My husband heard the panic in my voice as I called my son’s name and he ran in from outside, where he’d been grilling vegetables and chicken breasts. Seconds later, a frightened child opened his
door, clasping his Cookie Monster to his chest and looking wide-eyed at me. Relief and anger competed for prominence in my brain.
“I want this door knob off right now,” I said, my jaw tight. “And you’re grounded for two weeks-no TV, no video games.” My heart raced, my harsh tone and words reflected my fear.
A Safety Issue
As I waited out his tears, my mind wandered back to my teenage years. Our front door of my childhood home had a deadbolt that required a key on both sides to unlock it. My parents put a key in the lock on the inside of the door and warned my sister and I, “Do NOT take this key out. If there’s a fire or something and we need to get out, we can.” I failed to follow this rule, not once, not twice, but multiple times. I’d heard the threats and ignored them.”It’s a safety issue,” my mom had said. “It’s important. Follow the rule.”
One day, I didn’t have my house keys and I took the front door key out of the lock and happily headed to the mall or somewhere with friends. When I came home my parents pronounced my sentence. “We warned you. You’re grounded. Two weeks. No phone or TV. No going out.”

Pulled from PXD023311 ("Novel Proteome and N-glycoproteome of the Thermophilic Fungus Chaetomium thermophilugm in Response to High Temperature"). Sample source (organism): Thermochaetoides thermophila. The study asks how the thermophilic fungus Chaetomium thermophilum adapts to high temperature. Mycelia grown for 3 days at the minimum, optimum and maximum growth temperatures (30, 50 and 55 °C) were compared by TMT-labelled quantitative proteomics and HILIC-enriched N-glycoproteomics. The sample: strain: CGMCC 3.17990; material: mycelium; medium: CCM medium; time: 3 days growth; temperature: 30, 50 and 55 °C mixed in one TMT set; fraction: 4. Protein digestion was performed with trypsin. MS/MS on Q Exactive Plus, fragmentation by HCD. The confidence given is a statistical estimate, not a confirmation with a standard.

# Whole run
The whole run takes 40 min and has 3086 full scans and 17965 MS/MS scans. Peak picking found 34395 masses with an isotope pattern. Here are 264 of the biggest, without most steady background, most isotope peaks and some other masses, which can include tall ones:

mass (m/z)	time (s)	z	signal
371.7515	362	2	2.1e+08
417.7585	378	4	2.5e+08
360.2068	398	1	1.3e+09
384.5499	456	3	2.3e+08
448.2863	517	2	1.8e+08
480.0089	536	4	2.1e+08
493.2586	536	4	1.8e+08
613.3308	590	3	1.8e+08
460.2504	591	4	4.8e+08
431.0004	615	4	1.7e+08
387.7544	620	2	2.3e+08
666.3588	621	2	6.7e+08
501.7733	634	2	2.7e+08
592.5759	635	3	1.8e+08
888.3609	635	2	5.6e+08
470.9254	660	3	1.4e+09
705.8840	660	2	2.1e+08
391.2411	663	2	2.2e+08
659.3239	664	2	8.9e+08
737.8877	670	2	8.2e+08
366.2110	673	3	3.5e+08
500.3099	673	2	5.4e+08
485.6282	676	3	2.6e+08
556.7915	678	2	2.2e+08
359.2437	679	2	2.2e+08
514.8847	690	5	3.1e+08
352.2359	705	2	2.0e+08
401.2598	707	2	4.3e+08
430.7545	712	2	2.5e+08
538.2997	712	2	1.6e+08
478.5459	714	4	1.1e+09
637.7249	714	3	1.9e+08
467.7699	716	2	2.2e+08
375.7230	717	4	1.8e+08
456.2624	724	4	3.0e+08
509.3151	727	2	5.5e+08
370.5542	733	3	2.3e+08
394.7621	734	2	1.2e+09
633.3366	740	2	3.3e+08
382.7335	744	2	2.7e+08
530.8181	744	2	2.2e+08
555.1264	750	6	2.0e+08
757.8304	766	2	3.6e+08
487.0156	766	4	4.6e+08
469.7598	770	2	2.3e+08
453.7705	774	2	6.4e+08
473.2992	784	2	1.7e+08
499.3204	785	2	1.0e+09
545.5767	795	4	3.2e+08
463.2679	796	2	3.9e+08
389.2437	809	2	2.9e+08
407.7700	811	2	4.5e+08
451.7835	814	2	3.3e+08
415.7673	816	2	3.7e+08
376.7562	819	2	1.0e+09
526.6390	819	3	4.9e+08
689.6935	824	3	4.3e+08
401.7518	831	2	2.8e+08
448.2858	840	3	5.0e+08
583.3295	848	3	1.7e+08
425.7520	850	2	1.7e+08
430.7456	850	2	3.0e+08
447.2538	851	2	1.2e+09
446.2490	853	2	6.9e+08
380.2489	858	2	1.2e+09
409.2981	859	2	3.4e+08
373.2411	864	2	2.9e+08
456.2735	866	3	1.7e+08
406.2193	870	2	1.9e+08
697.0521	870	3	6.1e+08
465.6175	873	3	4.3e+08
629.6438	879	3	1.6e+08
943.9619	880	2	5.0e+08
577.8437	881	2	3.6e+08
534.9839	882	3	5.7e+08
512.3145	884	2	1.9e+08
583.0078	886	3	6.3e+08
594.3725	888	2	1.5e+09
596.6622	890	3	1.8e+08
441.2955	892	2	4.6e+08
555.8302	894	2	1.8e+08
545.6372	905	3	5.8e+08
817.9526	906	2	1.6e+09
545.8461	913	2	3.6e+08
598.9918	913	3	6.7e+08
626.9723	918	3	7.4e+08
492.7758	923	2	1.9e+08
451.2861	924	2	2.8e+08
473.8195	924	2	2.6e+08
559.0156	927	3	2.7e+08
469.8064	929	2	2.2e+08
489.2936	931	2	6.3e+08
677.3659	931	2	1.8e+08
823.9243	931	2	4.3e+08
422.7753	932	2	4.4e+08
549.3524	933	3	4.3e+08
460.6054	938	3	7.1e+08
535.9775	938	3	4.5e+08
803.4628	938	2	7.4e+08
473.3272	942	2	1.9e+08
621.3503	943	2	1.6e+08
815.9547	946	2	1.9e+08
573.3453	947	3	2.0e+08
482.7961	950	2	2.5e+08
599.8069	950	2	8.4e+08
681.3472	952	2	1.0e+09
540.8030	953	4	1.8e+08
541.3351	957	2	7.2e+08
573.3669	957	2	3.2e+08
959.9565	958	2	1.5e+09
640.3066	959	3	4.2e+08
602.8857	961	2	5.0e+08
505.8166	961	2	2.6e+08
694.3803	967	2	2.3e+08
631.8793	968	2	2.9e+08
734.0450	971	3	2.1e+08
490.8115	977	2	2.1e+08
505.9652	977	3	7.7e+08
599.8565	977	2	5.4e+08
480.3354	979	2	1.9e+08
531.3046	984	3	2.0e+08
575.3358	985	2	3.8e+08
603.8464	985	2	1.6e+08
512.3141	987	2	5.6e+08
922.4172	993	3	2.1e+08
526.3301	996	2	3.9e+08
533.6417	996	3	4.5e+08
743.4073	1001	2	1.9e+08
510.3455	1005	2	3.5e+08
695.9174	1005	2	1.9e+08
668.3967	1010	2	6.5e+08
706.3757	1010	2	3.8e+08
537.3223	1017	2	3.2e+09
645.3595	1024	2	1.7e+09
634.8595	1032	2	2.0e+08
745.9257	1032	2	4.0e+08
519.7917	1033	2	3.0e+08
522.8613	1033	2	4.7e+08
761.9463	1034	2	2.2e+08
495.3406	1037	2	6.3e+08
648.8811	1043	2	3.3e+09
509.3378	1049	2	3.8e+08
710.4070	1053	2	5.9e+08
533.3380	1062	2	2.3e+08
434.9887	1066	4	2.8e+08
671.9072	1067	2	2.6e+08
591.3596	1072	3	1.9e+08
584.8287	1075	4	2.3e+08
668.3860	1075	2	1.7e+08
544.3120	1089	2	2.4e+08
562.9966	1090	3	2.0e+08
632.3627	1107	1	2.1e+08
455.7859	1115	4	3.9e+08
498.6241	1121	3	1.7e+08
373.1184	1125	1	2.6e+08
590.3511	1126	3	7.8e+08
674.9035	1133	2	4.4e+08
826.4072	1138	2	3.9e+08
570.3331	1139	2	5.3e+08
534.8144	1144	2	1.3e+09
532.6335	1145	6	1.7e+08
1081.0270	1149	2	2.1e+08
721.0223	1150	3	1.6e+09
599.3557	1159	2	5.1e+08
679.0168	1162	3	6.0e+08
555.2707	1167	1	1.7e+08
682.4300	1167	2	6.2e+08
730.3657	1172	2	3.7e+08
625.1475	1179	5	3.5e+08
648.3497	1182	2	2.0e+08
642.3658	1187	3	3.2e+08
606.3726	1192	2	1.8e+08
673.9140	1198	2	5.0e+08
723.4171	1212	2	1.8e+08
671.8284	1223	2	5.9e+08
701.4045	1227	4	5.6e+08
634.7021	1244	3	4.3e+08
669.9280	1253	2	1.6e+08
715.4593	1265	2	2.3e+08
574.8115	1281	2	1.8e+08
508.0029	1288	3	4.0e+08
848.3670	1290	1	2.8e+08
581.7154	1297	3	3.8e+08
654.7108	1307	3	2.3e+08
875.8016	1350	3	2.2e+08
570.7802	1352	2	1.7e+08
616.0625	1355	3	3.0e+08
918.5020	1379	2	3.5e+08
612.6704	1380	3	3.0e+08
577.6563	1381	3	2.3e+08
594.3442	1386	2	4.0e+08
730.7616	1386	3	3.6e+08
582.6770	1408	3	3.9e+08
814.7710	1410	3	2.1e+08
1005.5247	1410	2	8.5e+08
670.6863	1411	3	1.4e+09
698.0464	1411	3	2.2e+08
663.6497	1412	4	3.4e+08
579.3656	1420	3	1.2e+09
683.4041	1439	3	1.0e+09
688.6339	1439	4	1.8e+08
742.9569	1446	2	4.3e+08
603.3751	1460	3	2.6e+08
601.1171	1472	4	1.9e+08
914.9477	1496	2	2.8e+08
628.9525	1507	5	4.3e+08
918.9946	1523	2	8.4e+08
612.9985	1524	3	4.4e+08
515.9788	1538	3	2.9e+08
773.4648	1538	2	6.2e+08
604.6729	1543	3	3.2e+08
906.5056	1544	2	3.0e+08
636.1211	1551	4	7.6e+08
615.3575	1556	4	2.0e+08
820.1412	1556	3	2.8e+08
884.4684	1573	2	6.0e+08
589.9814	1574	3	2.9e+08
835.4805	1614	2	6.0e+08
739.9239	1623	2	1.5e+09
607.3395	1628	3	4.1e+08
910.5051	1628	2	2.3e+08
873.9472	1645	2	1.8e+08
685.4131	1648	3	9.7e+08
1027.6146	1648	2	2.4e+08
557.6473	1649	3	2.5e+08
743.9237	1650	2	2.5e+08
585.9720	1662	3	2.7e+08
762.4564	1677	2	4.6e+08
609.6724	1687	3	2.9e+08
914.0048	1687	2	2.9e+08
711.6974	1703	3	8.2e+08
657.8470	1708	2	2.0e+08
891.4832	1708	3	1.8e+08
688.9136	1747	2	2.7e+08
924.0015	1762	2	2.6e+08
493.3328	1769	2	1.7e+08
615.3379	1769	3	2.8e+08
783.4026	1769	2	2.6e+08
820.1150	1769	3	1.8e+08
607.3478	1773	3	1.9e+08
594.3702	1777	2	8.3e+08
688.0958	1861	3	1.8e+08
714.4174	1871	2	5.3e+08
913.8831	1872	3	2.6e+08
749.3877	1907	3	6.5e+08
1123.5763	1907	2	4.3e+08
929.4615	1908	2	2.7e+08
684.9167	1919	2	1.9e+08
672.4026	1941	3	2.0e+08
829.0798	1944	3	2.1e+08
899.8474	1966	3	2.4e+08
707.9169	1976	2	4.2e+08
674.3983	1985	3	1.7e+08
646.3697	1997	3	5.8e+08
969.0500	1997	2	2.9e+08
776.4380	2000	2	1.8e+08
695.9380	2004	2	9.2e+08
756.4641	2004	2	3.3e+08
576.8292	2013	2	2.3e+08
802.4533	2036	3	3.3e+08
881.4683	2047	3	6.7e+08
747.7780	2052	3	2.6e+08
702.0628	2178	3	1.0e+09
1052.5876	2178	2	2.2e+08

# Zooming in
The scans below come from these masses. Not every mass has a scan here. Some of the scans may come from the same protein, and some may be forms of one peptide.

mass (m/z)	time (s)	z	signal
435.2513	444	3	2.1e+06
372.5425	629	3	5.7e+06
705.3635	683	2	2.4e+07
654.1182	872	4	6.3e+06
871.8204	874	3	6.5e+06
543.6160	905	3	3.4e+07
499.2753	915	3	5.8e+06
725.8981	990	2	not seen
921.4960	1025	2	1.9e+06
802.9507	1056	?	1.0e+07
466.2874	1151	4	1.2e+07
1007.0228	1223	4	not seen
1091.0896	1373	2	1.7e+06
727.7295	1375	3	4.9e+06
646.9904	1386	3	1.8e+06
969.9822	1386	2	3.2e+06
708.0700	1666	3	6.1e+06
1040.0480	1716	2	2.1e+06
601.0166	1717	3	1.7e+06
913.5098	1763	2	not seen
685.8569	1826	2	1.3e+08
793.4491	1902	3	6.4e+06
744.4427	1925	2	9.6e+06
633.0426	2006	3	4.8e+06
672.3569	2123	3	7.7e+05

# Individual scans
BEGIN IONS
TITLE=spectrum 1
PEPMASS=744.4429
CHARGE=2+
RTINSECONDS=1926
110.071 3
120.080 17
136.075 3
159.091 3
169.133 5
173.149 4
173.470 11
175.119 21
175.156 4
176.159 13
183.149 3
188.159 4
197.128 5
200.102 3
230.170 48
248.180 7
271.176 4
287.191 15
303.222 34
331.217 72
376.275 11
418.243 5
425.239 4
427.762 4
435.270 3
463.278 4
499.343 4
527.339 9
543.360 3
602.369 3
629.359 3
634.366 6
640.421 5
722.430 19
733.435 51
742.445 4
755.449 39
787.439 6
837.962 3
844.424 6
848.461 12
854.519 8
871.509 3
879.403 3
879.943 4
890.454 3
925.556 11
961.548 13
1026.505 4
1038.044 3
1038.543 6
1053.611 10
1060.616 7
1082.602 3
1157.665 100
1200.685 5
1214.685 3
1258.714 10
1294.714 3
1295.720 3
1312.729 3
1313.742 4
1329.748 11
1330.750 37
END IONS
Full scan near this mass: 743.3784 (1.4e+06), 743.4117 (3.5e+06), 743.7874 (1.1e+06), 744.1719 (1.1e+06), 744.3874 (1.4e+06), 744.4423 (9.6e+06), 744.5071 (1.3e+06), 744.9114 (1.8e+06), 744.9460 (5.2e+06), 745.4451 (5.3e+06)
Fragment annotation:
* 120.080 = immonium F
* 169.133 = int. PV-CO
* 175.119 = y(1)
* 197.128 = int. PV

I don’t remember if I sulked or stormed or just shrugged in response. The punishment did not, in my opinion, fit the crime. Unfair and unreasonable, I thought, stupid even. And yet, I never took the key out of the door again.
At forty-two years of age, I finally get it: It was a safety issue. A locked door without the means of escape or of rescue precludes tragedy. Not a lot of the time, not most of the time, but enough of the time that I’m grateful that I learned my lesson as a teen. If a fire HAD happened and my family couldn’t escape because of my carelessness, I’d never have recovered (if I survived at all). Though the flimsy lock on my son’s door would have succumbed to an adrenaline-fueled shoulder had it come to that, the what-if still looms. And really, it’s got nothing to do with the door or the lock.
The Foundations Of Respect